Incident response, identity management, privacy and data protection, and cyber risk management all need to be the focus on regular and regular and ongoing employee training, and not simply relegated to IT to worry about. Business leaders need to understand that employees are quite literally the front line of protection when it comes to cybersecurity risk and put systems in place that are built around that understanding. In addition, companies must focus on secure software development from the very onset of every project, building in layer upon layer of protection.
Cybersecurity shouldn’t be an IT-led undertaking. This is a top-down issue and CEOs need to take charge, as the cost of cybercrime has serious business implications. CEOs must embrace a mindset of security first, and lead the pack on the cybersecurity front, ensuring that security is built into their business strategies and that cybersecurity is a key underpinning of corporate practice, culture, and business planning. But beyond individual business focus, there’s a greater societal need—keeping one company safe isn’t enough. There’s power in numbers, commitment, and a brain trust of people focused on one shared objective. CEOs, senior leaders, government leaders, and regulators need to collectively join forces and work to develop and put systems in place that provide policies and practices that safeguard the internet and all of us who access and use the internet daily, whether we realize it or not.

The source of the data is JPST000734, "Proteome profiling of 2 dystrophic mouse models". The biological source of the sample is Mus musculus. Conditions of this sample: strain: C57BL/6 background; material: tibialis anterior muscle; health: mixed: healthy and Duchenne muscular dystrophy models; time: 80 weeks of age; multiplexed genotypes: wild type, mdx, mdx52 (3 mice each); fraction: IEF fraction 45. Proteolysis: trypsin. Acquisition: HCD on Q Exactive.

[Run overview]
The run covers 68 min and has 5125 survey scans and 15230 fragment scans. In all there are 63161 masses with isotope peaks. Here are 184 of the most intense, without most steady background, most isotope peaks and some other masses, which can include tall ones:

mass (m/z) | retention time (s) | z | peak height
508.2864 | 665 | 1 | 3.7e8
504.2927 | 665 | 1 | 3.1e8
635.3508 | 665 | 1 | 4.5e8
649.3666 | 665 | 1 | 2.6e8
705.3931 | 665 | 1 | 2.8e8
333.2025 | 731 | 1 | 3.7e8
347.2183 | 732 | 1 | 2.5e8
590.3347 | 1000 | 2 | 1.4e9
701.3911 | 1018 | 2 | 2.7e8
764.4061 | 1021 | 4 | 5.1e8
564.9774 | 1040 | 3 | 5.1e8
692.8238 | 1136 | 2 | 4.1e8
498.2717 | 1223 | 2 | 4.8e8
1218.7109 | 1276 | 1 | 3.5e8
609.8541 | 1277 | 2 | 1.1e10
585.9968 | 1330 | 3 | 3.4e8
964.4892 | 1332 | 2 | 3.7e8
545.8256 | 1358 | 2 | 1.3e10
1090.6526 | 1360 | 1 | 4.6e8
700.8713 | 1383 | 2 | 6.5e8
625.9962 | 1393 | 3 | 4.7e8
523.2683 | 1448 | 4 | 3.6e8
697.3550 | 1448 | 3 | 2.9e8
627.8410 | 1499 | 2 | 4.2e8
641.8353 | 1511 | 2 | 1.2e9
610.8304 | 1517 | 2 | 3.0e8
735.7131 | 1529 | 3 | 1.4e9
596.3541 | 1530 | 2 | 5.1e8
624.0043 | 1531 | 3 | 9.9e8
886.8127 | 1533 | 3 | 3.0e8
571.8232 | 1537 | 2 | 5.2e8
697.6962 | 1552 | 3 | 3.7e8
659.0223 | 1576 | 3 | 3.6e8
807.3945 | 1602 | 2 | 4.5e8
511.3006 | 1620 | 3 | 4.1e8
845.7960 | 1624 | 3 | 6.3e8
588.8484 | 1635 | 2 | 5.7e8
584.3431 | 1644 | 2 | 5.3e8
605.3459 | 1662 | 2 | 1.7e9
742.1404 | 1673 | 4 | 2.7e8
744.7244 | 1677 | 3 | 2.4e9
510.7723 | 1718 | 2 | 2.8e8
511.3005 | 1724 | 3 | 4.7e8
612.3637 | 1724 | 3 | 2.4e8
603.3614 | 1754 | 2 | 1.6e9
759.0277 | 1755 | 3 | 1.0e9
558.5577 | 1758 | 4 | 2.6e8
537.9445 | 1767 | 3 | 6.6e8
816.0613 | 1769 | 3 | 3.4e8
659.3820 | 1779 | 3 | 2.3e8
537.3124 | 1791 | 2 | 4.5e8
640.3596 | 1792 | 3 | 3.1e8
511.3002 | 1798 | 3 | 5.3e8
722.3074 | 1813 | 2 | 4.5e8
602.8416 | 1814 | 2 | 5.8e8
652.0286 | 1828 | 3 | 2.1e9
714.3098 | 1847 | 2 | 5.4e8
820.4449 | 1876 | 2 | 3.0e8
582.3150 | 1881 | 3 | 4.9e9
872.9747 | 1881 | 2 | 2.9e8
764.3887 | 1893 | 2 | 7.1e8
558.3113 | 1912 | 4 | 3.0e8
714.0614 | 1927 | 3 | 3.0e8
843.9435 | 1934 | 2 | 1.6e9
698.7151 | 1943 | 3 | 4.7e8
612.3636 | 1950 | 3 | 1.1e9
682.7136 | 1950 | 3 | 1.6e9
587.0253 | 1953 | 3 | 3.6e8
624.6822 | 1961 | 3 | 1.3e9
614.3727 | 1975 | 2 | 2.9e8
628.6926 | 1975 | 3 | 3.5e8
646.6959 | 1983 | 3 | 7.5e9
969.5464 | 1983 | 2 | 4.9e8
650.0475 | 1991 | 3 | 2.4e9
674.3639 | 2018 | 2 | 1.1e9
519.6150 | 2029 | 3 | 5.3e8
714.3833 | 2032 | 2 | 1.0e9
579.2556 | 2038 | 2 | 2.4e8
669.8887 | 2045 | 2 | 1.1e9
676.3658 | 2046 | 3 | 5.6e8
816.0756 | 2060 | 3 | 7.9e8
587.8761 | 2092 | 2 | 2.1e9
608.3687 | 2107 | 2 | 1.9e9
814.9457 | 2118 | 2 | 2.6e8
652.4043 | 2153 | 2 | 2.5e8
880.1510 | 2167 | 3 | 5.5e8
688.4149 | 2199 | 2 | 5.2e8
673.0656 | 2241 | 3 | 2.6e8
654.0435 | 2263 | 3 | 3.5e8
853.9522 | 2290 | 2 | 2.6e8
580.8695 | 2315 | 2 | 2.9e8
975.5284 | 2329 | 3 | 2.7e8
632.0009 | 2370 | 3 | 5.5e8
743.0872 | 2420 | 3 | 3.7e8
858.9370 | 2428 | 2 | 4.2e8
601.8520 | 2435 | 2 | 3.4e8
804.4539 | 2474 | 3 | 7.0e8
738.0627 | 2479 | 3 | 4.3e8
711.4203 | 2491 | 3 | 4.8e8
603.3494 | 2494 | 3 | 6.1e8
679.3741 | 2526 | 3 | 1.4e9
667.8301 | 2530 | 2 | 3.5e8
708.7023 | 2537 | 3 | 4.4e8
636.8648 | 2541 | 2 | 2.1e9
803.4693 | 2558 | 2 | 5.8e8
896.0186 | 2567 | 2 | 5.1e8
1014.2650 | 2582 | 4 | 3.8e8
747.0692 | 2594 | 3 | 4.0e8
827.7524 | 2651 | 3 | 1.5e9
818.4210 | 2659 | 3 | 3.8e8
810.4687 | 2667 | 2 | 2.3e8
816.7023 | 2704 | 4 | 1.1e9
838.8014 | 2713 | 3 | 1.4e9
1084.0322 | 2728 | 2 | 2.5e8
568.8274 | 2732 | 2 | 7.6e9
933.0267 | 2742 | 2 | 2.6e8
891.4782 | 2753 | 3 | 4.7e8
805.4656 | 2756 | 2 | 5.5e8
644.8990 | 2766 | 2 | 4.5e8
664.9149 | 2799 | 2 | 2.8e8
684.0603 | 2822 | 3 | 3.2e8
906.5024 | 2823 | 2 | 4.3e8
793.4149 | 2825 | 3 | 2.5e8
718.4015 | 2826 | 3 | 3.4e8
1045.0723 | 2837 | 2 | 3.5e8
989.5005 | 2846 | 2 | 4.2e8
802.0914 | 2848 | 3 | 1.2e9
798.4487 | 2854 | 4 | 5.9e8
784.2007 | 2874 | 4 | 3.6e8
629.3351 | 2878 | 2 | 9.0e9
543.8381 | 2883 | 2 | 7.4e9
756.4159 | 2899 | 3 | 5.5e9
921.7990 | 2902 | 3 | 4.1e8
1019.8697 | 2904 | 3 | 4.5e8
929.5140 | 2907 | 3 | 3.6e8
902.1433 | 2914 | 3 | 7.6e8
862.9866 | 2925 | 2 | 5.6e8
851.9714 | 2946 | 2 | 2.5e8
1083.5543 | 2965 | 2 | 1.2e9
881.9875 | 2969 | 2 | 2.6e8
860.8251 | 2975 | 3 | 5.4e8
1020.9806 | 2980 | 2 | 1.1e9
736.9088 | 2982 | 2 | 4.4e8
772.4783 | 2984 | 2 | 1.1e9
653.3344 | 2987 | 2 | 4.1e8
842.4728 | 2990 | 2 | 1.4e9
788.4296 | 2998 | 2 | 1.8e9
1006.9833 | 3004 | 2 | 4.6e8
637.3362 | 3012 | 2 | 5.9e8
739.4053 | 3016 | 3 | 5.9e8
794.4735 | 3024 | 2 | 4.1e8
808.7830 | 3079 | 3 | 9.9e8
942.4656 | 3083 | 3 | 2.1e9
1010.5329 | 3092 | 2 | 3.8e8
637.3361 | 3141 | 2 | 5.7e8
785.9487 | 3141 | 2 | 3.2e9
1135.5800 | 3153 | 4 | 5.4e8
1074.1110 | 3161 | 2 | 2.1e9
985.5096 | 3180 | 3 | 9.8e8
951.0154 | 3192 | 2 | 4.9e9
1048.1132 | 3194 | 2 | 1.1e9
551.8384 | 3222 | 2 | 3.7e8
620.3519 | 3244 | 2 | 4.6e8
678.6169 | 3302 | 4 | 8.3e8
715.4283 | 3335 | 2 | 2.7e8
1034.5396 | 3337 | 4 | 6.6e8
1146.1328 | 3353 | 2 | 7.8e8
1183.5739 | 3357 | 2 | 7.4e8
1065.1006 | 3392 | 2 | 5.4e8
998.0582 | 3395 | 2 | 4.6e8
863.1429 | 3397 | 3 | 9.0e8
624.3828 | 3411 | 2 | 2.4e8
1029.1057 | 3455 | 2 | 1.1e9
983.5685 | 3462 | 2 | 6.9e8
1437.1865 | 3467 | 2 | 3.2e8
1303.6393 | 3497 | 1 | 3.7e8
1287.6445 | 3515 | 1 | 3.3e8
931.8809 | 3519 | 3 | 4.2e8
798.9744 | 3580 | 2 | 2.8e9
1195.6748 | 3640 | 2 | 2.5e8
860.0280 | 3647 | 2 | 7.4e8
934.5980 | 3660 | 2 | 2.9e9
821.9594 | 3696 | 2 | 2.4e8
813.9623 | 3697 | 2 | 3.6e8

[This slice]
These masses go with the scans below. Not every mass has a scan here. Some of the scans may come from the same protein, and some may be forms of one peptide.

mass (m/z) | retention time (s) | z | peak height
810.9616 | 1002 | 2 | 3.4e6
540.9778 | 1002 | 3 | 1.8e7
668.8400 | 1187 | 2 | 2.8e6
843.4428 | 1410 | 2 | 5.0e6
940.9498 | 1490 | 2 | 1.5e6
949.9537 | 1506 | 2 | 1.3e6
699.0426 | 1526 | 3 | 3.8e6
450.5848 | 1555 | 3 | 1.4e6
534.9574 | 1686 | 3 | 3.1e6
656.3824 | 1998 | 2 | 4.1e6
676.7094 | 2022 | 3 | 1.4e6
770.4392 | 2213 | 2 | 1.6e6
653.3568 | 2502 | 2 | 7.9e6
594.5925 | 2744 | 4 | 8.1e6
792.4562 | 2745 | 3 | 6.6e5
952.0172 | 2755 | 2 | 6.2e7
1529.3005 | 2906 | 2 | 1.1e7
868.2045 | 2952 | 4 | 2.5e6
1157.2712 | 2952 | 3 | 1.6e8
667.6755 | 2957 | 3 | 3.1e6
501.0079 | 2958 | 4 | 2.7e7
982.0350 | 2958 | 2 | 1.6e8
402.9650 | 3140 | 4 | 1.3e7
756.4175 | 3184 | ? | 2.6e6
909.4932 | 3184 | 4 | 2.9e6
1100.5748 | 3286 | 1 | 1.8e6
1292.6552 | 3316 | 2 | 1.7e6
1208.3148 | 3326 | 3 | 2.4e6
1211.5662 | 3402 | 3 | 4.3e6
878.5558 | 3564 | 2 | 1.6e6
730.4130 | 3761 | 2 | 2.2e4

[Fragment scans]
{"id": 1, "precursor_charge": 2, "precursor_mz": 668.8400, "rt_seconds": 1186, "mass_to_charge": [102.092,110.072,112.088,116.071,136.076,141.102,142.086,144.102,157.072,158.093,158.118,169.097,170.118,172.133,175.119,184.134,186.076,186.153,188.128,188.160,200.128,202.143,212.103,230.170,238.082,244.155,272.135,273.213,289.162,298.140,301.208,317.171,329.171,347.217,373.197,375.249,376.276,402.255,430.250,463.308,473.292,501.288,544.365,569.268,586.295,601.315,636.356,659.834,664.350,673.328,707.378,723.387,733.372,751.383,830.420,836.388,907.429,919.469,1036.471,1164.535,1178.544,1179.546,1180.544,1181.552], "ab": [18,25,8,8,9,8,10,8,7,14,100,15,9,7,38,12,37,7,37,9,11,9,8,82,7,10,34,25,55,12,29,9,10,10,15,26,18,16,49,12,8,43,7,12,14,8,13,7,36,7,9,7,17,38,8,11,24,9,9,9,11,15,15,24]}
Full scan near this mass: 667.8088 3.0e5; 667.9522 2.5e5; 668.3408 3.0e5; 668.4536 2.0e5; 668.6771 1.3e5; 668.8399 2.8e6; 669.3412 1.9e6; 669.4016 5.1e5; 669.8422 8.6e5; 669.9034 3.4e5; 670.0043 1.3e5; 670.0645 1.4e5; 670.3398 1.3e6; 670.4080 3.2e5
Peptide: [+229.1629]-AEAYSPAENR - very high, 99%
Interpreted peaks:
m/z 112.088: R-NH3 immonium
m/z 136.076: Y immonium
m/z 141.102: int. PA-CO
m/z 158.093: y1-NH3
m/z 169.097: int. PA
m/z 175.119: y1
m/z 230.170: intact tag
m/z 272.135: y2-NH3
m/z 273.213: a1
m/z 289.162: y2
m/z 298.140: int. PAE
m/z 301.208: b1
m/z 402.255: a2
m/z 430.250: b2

If cybersecurity and the cost of cybercrime is on your mind, take a few minutes and read the full Accenture report: Securing the Digital Economy: Reinventing the Internet for Trust. It touches on the key issues facing our society as it relates to the cost of cybercrime, and the insights shared by survey respondents are ones that I’m sure will resonate with you.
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The original version of this article was first published on Inspired eLearning.
Shelly Kramer is a Principal Analyst and Founding Partner at Futurum Research. A serial entrepreneur with a technology centric focus, she has worked alongside some of the world’s largest brands to embrace disruption and spur innovation, understand and address the realities of the connected customer, and help navigate the process of digital transformation. She brings 20 years' experience as a brand strategist to her work at Futurum, and has deep experience helping global companies with marketing challenges, GTM strategies, messaging development, and driving strategy and digital transformation for B2B brands across multiple verticals. Shelly's coverage areas include Collaboration/CX/SaaS, platforms, ESG, and Cybersecurity, as well as topics and trends related to the Future of Work, the transformation of the workplace and how people and technology are driving that transformation. A transplanted New Yorker, she has learned to love life in the Midwest, and has firsthand experience that some of the most innovative minds and most successful companies in the world also happen to live in “flyover country.”